1. Consider the following statements regarding the Insolvency and Bankruptcy Code (Second Amendment) Bill, 2019.
1. The Bill has introduced a new clause that sets a threshold of 100 homebuyers, or 10% of the buyers, in a residential project.
2. The amendments aim to remove the bottlenecks in insolvency resolution, streamline Corporate Insolvency Resolution Process and protect last-mile funding to boost investment in the financially distressed sectors.
3. The amendments could also lead to “ring-fencing corporate debtor resolved under the IBC in favour of a successful resolution applicant from criminal proceedings against offences committed by previous management.
Which of the statement(s) given above is/are correct?
(a) 2 and 3 only
(b) 1 and 2 only
(c) 1 and 3 only
(d) 1, 2 and 3
Insolvency and Bankruptcy Code (Second Amendment) Bill, 2019
The Bill has introduced a new clause that sets a threshold of 100 homebuyers, or 10% of the buyers, in a residential project, whichever is less, as a requirement to jointly take the developer to an insolvency court. This means that an individual homebuyer, who is a financial creditor, cannot file an insolvency application.
The Insolvency and Bankruptcy Code (Second Amendment) Bill, 2019 proposes to make amendments in the Insolvency and Bankruptcy Code, 2016.
The second amendment bill seeks to amend sections 5(12), 5(15), 7, 11, 14, 16(1), 21(2), 23(1), 29A, 227, 239, 240 in the Insolvency and Bankruptcy Code, 2016 and insert new section 32A in the code.
The new amendments will remove the difficulties faced during insolvency resolution, to further ease doing of business.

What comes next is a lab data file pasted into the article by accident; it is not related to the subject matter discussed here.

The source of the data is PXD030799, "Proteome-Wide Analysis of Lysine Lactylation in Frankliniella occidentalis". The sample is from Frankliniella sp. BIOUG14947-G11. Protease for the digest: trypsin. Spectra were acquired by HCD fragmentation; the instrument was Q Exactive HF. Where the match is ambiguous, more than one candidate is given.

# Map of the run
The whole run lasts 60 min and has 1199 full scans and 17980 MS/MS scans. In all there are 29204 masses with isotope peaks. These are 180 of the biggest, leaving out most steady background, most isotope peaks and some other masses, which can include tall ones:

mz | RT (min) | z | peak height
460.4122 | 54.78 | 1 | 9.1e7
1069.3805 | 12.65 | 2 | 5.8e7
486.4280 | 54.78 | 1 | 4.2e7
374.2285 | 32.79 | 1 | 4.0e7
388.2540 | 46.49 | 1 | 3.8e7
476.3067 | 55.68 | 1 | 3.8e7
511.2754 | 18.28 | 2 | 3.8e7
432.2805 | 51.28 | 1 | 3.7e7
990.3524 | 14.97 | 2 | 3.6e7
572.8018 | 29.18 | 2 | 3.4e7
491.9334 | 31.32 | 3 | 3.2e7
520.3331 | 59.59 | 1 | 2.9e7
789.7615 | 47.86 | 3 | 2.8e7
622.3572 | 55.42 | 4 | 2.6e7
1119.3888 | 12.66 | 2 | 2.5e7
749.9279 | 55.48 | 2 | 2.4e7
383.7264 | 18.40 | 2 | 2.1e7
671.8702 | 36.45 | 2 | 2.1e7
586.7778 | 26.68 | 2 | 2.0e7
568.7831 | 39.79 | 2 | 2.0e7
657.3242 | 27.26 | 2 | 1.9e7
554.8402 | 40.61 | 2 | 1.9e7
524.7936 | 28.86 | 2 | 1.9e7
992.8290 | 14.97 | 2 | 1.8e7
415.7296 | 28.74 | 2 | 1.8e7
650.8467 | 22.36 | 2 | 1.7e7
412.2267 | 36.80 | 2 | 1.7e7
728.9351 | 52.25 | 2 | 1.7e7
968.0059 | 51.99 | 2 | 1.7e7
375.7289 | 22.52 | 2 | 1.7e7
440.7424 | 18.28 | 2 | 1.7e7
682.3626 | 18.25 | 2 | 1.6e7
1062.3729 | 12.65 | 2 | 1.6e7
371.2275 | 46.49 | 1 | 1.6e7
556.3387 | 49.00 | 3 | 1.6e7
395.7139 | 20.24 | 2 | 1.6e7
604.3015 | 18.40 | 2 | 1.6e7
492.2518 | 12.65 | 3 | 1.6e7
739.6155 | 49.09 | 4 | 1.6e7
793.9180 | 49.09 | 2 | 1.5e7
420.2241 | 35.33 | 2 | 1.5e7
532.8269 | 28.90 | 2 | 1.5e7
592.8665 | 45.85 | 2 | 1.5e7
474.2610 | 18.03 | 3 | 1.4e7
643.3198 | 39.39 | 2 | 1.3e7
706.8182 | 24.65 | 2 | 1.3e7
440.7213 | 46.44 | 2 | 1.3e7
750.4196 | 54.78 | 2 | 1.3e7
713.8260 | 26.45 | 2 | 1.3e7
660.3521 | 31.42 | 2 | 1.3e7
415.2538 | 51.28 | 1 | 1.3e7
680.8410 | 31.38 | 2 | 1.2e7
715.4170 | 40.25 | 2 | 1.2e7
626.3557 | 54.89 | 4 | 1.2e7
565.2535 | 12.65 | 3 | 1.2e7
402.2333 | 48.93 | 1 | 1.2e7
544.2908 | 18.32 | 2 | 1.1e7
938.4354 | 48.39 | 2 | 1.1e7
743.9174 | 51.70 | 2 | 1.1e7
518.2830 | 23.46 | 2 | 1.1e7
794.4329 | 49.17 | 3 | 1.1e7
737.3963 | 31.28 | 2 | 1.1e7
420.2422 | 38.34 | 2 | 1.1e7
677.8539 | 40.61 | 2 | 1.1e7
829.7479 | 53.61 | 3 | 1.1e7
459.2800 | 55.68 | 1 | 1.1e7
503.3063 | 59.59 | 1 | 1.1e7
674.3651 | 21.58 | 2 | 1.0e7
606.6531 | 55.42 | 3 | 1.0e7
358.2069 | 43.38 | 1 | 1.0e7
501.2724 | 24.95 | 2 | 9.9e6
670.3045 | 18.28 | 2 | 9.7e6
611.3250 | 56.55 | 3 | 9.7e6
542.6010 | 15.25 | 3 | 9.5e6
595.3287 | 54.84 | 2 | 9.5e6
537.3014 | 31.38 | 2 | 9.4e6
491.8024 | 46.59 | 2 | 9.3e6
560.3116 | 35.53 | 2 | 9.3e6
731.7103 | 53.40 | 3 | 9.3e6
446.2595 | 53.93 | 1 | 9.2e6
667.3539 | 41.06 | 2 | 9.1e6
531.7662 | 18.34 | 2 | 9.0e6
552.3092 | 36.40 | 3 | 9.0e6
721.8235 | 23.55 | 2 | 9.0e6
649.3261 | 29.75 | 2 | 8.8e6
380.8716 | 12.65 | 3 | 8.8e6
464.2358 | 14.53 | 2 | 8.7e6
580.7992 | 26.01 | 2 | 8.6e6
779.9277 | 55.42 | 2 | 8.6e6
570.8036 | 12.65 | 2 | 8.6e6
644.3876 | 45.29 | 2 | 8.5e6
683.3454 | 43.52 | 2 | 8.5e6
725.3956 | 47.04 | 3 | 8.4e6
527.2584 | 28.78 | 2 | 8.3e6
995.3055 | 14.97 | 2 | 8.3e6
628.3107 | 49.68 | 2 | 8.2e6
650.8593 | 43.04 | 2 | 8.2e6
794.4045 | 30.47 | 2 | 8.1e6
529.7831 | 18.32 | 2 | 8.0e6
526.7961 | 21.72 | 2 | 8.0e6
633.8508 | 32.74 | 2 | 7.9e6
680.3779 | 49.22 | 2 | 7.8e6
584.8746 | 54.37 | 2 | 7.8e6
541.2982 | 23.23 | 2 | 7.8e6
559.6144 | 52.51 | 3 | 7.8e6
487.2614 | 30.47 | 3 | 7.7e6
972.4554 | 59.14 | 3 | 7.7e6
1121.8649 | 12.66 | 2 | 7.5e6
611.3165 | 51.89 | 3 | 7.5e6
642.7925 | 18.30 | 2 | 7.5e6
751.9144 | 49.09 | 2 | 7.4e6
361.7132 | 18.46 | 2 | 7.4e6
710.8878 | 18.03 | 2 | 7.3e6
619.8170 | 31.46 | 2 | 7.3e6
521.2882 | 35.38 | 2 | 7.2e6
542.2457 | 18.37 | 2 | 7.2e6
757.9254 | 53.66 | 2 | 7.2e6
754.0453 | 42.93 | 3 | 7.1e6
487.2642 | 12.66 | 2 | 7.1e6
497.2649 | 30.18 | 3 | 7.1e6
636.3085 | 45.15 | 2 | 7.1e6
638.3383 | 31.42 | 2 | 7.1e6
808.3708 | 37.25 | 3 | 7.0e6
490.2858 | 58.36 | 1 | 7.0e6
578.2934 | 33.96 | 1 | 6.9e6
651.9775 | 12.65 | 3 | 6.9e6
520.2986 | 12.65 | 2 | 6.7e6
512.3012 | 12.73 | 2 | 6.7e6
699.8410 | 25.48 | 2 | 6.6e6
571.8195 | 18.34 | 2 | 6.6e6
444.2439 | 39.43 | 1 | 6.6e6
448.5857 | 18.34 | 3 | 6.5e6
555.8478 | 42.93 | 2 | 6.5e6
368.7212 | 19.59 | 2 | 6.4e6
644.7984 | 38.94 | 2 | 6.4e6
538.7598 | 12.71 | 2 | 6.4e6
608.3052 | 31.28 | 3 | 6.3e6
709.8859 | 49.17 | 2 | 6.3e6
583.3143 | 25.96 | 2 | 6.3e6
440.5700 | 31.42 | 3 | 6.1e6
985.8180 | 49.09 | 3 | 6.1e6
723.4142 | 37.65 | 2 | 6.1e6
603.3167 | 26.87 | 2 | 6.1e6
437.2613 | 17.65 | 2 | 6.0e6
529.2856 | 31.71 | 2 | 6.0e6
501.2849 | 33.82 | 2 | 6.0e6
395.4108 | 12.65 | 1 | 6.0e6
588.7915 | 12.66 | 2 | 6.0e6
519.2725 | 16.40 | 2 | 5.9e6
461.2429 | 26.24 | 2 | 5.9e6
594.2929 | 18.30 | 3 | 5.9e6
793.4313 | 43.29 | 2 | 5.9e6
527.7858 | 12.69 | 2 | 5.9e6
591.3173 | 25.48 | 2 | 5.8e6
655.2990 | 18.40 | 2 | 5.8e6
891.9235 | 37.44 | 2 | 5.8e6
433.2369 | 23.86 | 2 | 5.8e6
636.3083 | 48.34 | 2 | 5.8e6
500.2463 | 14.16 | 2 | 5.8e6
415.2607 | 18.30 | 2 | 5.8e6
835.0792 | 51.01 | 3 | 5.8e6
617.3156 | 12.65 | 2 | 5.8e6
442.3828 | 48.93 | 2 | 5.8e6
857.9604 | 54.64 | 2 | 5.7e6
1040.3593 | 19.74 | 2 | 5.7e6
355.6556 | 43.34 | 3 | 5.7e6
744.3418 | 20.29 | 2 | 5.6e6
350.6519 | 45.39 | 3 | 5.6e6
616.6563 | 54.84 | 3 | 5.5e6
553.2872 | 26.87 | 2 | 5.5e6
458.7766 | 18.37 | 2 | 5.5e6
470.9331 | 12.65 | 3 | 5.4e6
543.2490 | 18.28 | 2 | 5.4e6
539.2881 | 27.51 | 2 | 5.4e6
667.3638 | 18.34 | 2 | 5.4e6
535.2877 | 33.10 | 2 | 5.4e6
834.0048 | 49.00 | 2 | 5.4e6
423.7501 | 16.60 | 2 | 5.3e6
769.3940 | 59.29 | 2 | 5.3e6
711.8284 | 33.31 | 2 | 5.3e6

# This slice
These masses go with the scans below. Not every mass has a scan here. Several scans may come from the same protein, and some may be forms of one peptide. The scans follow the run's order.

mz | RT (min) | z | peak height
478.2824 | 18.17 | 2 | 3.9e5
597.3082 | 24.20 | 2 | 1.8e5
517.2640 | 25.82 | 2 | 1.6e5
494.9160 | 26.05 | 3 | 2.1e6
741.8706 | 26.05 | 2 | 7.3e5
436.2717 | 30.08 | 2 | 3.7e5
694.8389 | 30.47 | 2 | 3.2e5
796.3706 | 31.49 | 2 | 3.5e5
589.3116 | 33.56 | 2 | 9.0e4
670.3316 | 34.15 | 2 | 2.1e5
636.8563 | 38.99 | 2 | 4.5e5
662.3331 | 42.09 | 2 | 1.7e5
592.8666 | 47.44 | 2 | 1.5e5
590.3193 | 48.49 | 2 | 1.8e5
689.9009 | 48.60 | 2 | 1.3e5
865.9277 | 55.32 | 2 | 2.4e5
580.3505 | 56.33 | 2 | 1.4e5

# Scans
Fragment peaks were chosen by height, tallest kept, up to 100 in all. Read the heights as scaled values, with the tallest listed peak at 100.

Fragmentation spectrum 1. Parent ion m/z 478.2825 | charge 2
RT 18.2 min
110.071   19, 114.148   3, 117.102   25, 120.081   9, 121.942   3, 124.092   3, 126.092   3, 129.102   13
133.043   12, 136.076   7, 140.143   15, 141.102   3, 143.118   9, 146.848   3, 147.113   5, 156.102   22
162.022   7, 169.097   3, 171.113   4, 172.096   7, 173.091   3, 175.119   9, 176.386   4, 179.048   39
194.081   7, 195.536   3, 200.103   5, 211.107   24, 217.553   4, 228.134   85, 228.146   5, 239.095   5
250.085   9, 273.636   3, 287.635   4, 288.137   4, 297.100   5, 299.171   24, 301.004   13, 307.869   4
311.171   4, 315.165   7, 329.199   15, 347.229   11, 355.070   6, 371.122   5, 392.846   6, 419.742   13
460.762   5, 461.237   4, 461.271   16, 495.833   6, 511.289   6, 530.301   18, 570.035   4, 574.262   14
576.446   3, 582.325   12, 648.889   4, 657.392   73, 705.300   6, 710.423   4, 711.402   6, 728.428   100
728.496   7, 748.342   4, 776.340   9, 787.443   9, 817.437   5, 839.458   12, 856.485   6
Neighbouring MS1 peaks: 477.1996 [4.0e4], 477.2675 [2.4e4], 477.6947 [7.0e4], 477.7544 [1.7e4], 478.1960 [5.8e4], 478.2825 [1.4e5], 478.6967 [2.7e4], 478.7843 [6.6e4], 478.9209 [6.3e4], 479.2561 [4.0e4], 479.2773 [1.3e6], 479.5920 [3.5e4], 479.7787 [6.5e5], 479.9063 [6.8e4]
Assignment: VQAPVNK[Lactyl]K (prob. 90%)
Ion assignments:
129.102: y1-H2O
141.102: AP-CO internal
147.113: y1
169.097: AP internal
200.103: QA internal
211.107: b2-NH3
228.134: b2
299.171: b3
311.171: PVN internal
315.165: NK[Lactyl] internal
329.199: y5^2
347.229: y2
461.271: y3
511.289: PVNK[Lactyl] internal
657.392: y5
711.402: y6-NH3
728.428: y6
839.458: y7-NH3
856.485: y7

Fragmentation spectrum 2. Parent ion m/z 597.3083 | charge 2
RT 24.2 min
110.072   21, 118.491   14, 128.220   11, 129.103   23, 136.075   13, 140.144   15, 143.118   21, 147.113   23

The amendments aim to remove the bottlenecks in insolvency resolution, streamline Corporate Insolvency Resolution Process and protect last-mile funding to boost investment in the financially distressed sectors.
The amendments also introduce additional thresholds to prevent frivolous triggering of the Corporate Insolvency Resolution Process. They also ensure that the foundation of a corporate debtor’s business is not lost and it can continue as a going concern by clarifying that the concessions, licenses, permits and clearances could not be terminated or suspended and their renewal denied also cannot be denied during the moratorium period.
The amendments could also lead to “ring-fencing corporate debtor resolved under the IBC in favour of a successful resolution applicant from criminal proceedings against offences committed by previous management.
Insolvency and Bankruptcy Code, 2016
Insolvency and Bankruptcy Code, 2016 provides a time-bound process for resolving insolvency in companies and among individuals.
Insolvency is a situation where individuals or companies are unable to repay their outstanding debt.